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Another one of the MTN Young Designers was Chimera by Becky Beukes. Of course this being South Africa you need to take a firearm down the ramp in case those sneaky hijackers try anything. This is kind of cute I suppose and the World War 1 styling adds a certain Am Dram charm to the whole thing.

 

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You may have figured out i’m not actually at Durban Fashion Week… but some of the bloggerati is. Love Affair With Fashion (slightly more on the breathlessly enthusiastic side than this blog possibly) is posting from backstage at the event. Go girl.

No reason to include this really other than to say i’m quite excited personally that the Princess Leia slave girl look from Jabba’s palace is going to be hitting the beaches this summer. Designer is Dax Martin – again can’t tell you so much about him but did pinch this pic of him from his Facebook page and he looks naughty (it’s all in the eyes).

 

Nice to see that all that metallic stuff i bought at the end of last year will last another summer… Although if you judge by some of the collections looking like a quality street wrapper is also going to be big. What is that on the poor models head though? This is from the splendidly named Duke Mngadi. Sadly can’t tell you anything about him or what the KZNDACT show he was part of was all about as there is nothing on the internet whatsoever about all that. Hot tip to aspiring designers – even if its just a Facebook page or something on blogger its really handy for people to be able to find out a bit about you. I’d even go as far to say your collection is a complete waste of time if you’re not going to bother to market it a bit.

Karishma Krishna was another one I liked. Kind of Bladerunner meets Bollywood daddies girl gone bad.

I pinched this from her website:

Karishma Krishna, a South African Fashion Designer of Indian descent, has been pursuing fashion since she was a child. She was Introduced to the fashion industry in 1992 as a finalist in South Africa’s Miss India. Karishma graduated from the Kwazulu-Natal University with her Degree in Fashion Design in 1997. She then went on to become the designer for the International Clothing Conglomerate, Truworths. She was an in-house designer and fashion trend researcher for two years before coming to Taiwan. Karishma established her own label in Spring 2003, which enabled her to pursue her own unique style of fashion.

Pics courtesy of Simon Deiner

Durban Fashion Week (DFW) is becoming increasingly a showcase for young designers (although more established designers like Gavin Rajah are also showcasing work there). Having flicked through the press shots there are a handful of designers that are kind of interesting. Not to bitch about the others but somethings i’m just not interested in (evening gowns, cheap denim, uninspired afrochic being just some of them). Stephan Van Eeden was one of the first designers on the ramp of the summer fashion season as part of the MTN Young Designers Showcase and is one to watch. He’s from the Stellenbosch based Elizabeth Galloway Academy and I quite like his roll around on the design room floor and see what sticks approach. While some might criticise him for quite a wild blend of different styles (part of this is just whacky catwalk styling) I think this is kind of a strength. In fact it fits the short attention span/blur of information that is modern living (scary flashback to my drama school essays…).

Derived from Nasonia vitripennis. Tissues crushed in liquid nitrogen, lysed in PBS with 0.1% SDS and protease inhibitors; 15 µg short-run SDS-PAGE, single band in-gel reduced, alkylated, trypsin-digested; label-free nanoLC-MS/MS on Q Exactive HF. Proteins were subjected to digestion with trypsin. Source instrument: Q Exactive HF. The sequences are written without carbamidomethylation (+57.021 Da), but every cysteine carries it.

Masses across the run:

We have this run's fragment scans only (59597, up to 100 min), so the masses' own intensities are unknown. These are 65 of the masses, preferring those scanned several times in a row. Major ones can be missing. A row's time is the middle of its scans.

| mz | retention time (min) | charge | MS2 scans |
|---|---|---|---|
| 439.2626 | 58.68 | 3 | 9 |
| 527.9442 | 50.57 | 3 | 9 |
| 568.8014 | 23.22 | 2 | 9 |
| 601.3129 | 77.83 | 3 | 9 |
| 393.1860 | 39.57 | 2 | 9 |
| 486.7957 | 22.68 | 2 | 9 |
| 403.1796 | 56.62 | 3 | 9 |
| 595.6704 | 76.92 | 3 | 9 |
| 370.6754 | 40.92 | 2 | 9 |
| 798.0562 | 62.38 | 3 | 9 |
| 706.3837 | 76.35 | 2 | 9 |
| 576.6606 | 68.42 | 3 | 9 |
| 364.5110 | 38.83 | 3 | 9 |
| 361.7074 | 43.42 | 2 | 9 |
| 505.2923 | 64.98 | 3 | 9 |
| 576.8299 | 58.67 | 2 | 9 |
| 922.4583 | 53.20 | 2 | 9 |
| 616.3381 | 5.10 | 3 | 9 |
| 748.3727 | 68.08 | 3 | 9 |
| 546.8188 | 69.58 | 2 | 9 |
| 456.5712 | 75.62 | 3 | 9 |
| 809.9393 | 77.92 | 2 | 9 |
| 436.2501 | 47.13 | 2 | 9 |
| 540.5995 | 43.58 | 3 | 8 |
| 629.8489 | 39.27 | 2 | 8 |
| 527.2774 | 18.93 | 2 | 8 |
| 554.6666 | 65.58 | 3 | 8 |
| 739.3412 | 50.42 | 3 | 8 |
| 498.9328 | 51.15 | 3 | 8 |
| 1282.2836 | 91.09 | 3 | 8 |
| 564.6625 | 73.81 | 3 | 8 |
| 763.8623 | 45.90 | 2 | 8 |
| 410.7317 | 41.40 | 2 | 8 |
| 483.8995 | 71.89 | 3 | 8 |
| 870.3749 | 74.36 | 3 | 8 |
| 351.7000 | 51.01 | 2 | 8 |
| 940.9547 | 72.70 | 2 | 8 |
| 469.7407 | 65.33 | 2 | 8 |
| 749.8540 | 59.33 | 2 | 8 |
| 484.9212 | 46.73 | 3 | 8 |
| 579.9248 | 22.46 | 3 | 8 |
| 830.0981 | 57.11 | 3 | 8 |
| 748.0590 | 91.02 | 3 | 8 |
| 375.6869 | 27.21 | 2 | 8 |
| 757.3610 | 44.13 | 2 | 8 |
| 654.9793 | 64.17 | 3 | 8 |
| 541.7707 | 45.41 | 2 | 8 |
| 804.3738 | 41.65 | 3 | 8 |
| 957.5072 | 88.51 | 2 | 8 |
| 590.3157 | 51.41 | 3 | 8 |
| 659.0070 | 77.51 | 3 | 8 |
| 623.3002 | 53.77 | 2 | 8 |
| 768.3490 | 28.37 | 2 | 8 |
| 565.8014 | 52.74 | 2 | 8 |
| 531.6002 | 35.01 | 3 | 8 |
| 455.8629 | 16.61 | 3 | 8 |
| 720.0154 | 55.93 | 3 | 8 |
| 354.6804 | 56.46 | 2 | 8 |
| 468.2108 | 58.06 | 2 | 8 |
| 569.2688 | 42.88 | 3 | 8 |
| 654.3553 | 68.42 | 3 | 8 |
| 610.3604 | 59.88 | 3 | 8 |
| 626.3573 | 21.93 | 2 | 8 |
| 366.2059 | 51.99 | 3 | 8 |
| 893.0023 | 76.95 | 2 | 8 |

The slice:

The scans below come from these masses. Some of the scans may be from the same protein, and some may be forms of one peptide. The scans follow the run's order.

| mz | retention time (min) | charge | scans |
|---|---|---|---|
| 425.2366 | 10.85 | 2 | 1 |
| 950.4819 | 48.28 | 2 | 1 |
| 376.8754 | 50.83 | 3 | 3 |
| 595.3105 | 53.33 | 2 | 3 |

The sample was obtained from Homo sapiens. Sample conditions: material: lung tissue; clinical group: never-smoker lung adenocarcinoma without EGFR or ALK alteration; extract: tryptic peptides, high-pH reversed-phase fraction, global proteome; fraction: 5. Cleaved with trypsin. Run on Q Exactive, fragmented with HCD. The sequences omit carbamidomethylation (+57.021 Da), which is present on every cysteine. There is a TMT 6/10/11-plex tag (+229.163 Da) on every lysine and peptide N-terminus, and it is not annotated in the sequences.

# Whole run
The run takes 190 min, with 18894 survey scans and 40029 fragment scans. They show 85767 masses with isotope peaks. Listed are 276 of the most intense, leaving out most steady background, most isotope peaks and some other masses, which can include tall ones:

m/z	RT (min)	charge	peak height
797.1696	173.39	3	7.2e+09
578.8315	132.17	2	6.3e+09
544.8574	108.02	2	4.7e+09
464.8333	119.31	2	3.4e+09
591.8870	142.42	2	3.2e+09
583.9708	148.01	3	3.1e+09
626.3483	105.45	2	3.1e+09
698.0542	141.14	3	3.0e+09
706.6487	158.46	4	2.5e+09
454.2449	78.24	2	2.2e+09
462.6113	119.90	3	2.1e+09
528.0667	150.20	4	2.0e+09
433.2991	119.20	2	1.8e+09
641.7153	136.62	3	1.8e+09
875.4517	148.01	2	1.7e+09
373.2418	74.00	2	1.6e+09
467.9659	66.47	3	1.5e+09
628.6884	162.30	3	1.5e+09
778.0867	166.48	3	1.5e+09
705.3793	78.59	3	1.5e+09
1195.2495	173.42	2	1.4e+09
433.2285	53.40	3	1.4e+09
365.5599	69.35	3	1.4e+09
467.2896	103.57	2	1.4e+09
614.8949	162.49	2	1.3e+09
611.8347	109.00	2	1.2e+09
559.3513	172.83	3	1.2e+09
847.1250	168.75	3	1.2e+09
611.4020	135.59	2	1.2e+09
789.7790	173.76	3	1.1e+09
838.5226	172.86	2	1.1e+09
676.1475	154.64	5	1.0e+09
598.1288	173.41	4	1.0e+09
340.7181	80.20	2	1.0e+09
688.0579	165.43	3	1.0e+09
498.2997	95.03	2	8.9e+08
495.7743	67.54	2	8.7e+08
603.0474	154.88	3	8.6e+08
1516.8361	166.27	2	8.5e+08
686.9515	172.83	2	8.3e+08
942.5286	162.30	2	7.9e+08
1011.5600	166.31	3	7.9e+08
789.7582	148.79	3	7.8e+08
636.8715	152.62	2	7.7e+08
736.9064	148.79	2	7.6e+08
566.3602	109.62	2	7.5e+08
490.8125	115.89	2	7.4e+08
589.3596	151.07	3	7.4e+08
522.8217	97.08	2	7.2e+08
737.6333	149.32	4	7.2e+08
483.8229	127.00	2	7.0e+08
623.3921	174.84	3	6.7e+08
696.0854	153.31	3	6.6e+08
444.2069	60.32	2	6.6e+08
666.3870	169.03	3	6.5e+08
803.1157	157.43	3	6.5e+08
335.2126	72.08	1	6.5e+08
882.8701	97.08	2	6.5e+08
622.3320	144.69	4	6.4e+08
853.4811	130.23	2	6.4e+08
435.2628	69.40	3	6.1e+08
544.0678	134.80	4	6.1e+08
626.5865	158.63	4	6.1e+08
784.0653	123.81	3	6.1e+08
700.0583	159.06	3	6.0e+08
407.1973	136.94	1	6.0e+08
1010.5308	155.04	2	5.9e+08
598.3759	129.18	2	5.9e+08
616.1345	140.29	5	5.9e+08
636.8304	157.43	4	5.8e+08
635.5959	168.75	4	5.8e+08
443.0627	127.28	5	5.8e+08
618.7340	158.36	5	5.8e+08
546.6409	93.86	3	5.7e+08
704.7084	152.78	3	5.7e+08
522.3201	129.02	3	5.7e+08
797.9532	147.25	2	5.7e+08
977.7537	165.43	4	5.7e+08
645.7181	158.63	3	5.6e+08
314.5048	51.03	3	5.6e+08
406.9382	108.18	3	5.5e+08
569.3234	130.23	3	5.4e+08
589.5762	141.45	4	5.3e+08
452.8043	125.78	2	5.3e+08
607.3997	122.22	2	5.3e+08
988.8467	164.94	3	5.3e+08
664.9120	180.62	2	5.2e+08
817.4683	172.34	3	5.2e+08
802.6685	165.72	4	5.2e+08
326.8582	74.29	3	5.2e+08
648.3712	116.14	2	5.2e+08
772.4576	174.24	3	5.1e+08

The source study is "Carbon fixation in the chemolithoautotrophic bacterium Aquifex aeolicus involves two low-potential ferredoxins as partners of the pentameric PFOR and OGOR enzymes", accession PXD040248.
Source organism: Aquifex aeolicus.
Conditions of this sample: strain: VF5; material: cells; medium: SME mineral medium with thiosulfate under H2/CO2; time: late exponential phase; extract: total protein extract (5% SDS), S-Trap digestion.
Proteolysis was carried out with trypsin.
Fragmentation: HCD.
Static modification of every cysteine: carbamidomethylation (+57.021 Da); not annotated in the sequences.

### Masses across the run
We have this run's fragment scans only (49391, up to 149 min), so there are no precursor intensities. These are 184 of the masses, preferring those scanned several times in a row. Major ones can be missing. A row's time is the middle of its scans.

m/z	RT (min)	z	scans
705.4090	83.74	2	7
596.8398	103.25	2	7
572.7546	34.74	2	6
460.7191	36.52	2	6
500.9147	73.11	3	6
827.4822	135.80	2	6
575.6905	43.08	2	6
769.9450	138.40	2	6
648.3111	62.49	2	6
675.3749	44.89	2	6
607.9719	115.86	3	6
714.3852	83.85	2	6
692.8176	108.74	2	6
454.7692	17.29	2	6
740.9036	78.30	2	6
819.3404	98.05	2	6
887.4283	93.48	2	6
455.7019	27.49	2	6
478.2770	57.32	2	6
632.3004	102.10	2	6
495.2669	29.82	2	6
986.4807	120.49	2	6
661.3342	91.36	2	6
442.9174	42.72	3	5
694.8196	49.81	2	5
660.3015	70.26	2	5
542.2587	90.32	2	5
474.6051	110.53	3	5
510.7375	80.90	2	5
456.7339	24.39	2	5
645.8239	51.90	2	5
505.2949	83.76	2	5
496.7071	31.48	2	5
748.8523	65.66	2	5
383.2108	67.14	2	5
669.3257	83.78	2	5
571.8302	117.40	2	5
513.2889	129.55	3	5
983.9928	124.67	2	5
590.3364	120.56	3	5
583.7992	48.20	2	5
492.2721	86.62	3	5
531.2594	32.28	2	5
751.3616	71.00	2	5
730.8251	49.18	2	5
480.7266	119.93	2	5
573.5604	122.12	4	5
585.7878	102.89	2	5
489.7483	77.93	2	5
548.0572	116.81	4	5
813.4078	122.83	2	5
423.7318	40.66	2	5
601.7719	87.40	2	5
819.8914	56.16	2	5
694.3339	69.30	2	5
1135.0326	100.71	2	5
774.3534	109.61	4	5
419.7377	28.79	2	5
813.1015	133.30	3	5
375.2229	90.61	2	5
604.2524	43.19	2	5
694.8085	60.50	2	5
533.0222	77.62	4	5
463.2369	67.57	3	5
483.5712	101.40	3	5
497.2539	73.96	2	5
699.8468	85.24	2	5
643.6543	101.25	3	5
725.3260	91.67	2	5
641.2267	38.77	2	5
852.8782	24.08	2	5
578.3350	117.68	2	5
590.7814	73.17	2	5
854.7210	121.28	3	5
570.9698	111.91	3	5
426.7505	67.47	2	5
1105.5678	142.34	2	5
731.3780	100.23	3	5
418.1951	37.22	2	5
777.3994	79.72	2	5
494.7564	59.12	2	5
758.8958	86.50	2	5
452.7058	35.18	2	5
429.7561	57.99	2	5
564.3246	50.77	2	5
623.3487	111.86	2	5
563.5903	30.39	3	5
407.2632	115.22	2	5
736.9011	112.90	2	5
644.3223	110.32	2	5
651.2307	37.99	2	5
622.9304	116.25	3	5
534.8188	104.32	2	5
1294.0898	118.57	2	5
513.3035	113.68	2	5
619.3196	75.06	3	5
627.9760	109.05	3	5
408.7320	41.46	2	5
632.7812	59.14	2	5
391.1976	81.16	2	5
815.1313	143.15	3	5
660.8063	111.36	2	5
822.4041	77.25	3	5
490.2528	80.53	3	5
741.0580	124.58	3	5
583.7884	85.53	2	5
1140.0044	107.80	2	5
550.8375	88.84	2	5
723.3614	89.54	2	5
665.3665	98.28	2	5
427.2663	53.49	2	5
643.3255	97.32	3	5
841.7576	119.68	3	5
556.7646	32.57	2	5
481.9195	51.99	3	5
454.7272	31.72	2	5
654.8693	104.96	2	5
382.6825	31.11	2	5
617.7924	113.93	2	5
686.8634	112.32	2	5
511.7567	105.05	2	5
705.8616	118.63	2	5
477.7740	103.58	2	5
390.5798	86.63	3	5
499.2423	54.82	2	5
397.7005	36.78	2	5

Photos are by Simon Deiner who is also available for weddings and children’s parties.

Although not genetically tuned to this stuff even I can smell a whiff of the handbag zeitgeist in the (slightly soggy) capetonian air. Missibaba was a tip from uber stylist Chrisna de Bruyn, backed up by my fiance who assures me that they’re “very nice indeed”. The bags (and belts) are designed by Chloe Townsend who studied at the London College of Fashion, and produded by local craftswomen. Ladies ditch that replica Louis Vuitton bag you picked up in Green Point and shop local before everyone else gets one.

Ok, i’m in two minds on how to approach writing about Springleap. On one hand I’m really excited that someone has launched a website like this for South Africa. On the other it is basically Threadless for locals – and i’m a bit bored of carbon copies of international web business ideas. Also, and correct me if i’m wrong here, but a R2 royalty doesn’t sound like alot for the designer if the t-shirt costs R183?

The concept is that graphic artists etc submit T-shirt designs and the most popular ones get made and sold. As a business they could be onto a winner as Threadless is ridiculously popular on a global scale.I’m going to put my cynicism aside and come down on the side that this is a good thing as what really matters is the designs are local (and mostly rather good) and the site is slickly put together. They also don’t hide that Threadless was the inspiration (see release below) so that’s kind of fair enough.